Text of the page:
An Egyptian-brokered truce appeared to be taking hold Sunday after violence between Israel and Gaza militants in which nine Palestinian gunmen and an Israeli civilian were killed.

Three rockets were fired at Israel after the 6 a.m. (0400 GMT) starting time for the truce, the Israeli military said. Two were intercepted by Israel's Iron Dome missile shield and another struck the south, causing no casualties or damage.

But the area fell quiet shortly after those attacks and by the afternoon no new violence was reported.

Islamic Jihad and two smaller factions claimed responsibility for rocket launchings over the past five days. Islamic Jihad has close ties with Iran and has chafed at the rule of rival Hamas Islamists in the Gaza Strip.

Such flare-ups usually follow a familiar pattern -- Palestinian rocket attacks and Israeli air strikes over a period of several days before a gradual pullback from escalation that could lead to an Israeli ground push in Gaza.

An Islamic Jihad source, speaking several hours after the cease-fire was announced by Egyptian officials, said the group welcomed Cairo's efforts.

In another sign that Islamic Jihad might end the rocket attacks, Abu Ahmed, the leader of its armed wing said: If the (Israeli) aggression is stopped, we will abide by calm.

Israel and Palestinian militants have used such language in the past in ceasing fire while stopping short of acknowledging any formal truce agreement.

My interpretation is that these guys (Islamic Jihad) are keen to show off their clout, which has been built up recently, Yosef Kupperwasser, director-general of Israel's Strategic Affairs Ministry, told Reuters.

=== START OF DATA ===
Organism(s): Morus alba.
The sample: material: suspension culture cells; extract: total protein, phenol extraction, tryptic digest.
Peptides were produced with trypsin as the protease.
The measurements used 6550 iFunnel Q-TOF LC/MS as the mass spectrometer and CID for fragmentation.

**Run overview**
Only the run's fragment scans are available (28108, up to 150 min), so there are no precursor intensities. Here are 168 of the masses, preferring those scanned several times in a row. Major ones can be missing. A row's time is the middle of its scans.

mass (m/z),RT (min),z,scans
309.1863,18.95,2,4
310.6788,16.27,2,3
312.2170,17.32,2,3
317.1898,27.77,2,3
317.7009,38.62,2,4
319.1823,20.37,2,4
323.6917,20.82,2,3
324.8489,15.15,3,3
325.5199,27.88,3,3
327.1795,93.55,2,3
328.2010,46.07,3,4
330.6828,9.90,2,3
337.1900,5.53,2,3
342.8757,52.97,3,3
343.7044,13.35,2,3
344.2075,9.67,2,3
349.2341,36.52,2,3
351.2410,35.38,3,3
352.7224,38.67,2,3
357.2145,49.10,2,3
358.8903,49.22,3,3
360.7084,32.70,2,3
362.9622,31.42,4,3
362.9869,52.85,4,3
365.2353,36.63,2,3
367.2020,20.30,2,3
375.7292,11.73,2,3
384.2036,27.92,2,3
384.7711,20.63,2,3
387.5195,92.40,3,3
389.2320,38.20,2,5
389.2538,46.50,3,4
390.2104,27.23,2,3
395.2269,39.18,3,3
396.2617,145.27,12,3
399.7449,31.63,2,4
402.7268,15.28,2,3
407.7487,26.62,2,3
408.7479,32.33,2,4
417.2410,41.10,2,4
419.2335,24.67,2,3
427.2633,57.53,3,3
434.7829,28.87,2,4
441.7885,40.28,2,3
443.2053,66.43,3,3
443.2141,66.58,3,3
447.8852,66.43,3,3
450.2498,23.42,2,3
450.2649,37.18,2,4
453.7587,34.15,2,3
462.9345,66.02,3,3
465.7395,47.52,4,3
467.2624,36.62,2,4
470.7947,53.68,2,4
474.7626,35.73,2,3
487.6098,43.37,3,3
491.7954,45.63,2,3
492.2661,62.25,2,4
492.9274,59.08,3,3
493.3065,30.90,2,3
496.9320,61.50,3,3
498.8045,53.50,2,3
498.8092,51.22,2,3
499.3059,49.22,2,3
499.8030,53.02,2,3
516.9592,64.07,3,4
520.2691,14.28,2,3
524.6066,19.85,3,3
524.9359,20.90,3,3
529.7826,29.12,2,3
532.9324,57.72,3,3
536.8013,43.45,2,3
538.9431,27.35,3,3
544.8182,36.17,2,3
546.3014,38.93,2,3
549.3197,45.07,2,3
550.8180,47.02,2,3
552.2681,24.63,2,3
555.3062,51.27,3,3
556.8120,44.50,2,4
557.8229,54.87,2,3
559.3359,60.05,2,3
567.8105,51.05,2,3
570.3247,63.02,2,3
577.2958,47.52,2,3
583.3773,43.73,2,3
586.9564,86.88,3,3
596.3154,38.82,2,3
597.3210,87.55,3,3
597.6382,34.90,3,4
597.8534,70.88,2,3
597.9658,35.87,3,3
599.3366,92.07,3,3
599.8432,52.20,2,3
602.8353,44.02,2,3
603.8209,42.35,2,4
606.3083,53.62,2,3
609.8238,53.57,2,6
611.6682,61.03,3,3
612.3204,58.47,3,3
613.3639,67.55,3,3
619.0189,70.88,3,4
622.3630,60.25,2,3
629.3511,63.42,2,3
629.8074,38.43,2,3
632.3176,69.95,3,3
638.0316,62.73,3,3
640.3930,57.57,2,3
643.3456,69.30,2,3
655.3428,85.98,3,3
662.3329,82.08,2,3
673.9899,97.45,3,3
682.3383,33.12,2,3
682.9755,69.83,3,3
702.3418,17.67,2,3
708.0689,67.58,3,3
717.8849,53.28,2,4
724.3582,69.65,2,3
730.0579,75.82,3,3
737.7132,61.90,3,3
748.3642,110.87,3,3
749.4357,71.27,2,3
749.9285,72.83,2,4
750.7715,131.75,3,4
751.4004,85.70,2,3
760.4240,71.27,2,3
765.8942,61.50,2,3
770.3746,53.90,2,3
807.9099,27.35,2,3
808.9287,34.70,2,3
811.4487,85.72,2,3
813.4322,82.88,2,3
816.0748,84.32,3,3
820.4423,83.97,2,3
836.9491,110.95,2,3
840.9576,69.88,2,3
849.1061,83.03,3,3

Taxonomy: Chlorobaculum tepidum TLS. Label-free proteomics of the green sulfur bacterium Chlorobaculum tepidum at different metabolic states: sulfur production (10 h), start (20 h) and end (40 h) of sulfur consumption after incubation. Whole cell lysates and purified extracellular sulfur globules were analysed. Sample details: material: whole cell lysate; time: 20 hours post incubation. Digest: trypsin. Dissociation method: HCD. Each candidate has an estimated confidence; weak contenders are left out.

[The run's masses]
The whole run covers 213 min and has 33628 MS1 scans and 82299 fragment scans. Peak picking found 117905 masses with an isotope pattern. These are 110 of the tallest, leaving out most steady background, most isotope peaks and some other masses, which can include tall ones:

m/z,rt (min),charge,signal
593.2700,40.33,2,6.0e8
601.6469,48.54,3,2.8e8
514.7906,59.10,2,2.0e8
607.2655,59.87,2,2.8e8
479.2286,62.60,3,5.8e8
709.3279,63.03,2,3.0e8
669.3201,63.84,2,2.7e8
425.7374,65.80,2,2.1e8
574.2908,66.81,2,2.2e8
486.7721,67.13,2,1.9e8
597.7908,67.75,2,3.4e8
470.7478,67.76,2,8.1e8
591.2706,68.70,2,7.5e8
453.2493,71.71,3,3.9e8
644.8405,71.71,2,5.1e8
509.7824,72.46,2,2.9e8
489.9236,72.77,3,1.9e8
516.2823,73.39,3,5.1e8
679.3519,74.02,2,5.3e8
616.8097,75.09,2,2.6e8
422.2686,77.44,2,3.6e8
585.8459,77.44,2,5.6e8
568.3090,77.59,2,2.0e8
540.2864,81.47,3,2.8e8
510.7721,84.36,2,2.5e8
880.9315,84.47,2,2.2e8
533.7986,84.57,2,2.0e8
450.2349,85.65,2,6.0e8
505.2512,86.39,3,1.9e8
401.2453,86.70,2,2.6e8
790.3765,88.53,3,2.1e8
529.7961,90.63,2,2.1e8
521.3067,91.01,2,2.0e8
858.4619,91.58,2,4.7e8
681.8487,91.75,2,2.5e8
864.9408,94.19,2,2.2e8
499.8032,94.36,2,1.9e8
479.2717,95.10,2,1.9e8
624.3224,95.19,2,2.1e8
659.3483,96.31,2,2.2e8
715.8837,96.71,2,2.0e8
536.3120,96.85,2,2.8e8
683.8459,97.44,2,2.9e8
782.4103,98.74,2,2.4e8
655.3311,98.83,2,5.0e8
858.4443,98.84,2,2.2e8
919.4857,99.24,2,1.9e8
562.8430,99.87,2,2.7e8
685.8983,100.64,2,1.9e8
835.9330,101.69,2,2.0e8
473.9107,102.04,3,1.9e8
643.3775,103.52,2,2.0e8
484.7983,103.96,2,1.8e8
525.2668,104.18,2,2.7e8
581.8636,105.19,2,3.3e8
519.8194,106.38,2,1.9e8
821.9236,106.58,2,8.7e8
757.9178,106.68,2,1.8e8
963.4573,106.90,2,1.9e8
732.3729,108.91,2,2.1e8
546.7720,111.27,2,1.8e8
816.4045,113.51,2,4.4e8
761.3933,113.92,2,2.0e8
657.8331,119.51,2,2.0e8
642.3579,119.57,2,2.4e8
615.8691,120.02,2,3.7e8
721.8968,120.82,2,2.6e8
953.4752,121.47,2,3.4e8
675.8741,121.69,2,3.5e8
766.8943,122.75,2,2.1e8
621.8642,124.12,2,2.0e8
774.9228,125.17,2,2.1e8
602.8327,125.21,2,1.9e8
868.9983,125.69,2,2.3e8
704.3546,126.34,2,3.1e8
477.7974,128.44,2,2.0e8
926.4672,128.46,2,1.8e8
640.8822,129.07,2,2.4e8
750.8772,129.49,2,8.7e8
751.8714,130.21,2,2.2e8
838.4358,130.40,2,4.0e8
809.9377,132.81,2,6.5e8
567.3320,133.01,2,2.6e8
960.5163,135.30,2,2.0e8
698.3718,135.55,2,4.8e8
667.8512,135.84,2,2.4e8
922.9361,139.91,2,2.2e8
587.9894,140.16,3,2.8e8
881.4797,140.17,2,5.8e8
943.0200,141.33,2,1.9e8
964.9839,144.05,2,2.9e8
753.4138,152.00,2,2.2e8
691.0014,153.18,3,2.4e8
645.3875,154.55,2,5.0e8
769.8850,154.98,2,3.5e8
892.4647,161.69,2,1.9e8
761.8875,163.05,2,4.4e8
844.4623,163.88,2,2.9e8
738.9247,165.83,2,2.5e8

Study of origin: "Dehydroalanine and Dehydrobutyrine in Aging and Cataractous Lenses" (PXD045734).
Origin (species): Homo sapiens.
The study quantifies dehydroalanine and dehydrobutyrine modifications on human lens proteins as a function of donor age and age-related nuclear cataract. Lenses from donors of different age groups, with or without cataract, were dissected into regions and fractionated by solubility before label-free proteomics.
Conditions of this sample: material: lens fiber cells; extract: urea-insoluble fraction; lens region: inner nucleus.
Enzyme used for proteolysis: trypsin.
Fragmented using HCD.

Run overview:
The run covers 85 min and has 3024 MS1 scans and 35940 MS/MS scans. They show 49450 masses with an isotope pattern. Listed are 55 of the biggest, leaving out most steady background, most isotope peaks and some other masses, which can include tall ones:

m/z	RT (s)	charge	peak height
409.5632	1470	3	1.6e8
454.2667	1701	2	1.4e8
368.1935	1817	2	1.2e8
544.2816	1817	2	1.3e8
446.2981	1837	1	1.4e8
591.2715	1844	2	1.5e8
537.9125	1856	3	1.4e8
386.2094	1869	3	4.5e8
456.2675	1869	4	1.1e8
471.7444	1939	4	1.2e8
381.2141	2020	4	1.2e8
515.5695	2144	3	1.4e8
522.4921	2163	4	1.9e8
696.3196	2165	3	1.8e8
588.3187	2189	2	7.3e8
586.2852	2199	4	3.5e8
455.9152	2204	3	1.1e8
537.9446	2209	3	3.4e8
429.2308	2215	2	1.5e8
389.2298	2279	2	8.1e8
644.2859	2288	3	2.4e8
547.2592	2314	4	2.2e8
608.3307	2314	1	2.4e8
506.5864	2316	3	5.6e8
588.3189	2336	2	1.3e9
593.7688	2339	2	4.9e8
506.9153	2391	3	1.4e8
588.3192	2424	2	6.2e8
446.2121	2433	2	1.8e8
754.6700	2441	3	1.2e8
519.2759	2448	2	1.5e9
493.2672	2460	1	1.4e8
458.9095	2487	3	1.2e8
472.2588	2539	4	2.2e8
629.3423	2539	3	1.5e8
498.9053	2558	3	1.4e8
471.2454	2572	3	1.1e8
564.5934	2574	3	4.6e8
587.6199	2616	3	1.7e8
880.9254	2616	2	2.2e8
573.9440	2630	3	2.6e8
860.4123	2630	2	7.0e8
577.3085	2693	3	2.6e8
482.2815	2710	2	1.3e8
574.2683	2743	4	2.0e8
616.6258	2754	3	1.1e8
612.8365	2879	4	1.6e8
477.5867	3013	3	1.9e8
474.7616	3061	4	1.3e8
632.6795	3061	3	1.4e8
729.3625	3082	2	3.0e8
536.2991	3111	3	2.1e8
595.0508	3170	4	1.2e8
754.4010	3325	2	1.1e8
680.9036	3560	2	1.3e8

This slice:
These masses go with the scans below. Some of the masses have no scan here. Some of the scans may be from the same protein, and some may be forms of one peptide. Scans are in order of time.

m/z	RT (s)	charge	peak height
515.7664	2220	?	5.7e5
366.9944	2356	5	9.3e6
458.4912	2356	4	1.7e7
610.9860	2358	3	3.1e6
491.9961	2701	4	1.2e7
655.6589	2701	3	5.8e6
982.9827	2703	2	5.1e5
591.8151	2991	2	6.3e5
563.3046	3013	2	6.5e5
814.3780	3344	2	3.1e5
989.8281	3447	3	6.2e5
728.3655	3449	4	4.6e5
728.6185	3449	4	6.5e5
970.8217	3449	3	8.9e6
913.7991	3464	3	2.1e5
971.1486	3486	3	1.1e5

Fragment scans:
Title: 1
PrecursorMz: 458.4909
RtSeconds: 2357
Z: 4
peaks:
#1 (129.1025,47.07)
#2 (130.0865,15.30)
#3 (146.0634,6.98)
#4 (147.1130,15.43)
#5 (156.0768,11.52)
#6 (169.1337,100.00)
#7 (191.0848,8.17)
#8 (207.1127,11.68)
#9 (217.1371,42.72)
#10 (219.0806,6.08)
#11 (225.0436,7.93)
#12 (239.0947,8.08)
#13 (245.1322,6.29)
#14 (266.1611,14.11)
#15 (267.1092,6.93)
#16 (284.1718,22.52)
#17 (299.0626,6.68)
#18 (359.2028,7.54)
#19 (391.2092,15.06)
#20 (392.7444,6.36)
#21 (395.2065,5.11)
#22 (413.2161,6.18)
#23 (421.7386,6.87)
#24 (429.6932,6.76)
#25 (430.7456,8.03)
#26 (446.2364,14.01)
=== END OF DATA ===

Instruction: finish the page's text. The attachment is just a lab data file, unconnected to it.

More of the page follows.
The current round of cross-border violence began on Wednesday, when residents of Israeli suburbs in the southern approaches to Tel Aviv were jolted awake at night by sirens usually sounded in towns and villages closer to the Gaza Strip.

The alert was triggered by what Israeli security sources said was an upgraded long-range Grad rocket that struck harmlessly near the Israeli port of Ashdod, leading to an Israeli air strike Saturday that killed five top Islamic Jihad militants in a Gaza training camp.

Four other militants died in subsequent air attacks.

One of some 30 rockets and mortar bombs fired at Israel killed an Israeli man in the city of Ashkelon. Two other people were wounded.

We seek no confrontation with the Palestinians and do not want to inflame the situation, but we will not absorb shelling after shelling without a response, Foreign Minister Avigdor Lieberman said Saturday, threatening unspecified consequences.

Israel kept schools shut in its southern region Sunday as a precaution against further rocket fire, while hundreds of thousands of civilians within 40 km of Gaza were urged to stay indoors.

Islamic Jihad released images of what it said was the firing by its men of a truck-mounted multiple rocket-launcher, a platform not previously seen in Gaza.

Israel says Gaza arsenals have been boosted by gun-running from Libya since the fall of its ruler, Muammar Gaddafi.

The violence erupted after weeks of a relative lull surrounding a prisoner swap on October 18 in which Israel released 477 Palestinian prisoners in exchange for Gilad Shalit, an Israeli soldier held by Hamas since 2006.

(Writing by Jeffrey Heller and Allyn Fisher-Ilan, Additional reporting by Dan Williams, editing by Rosalind Russell)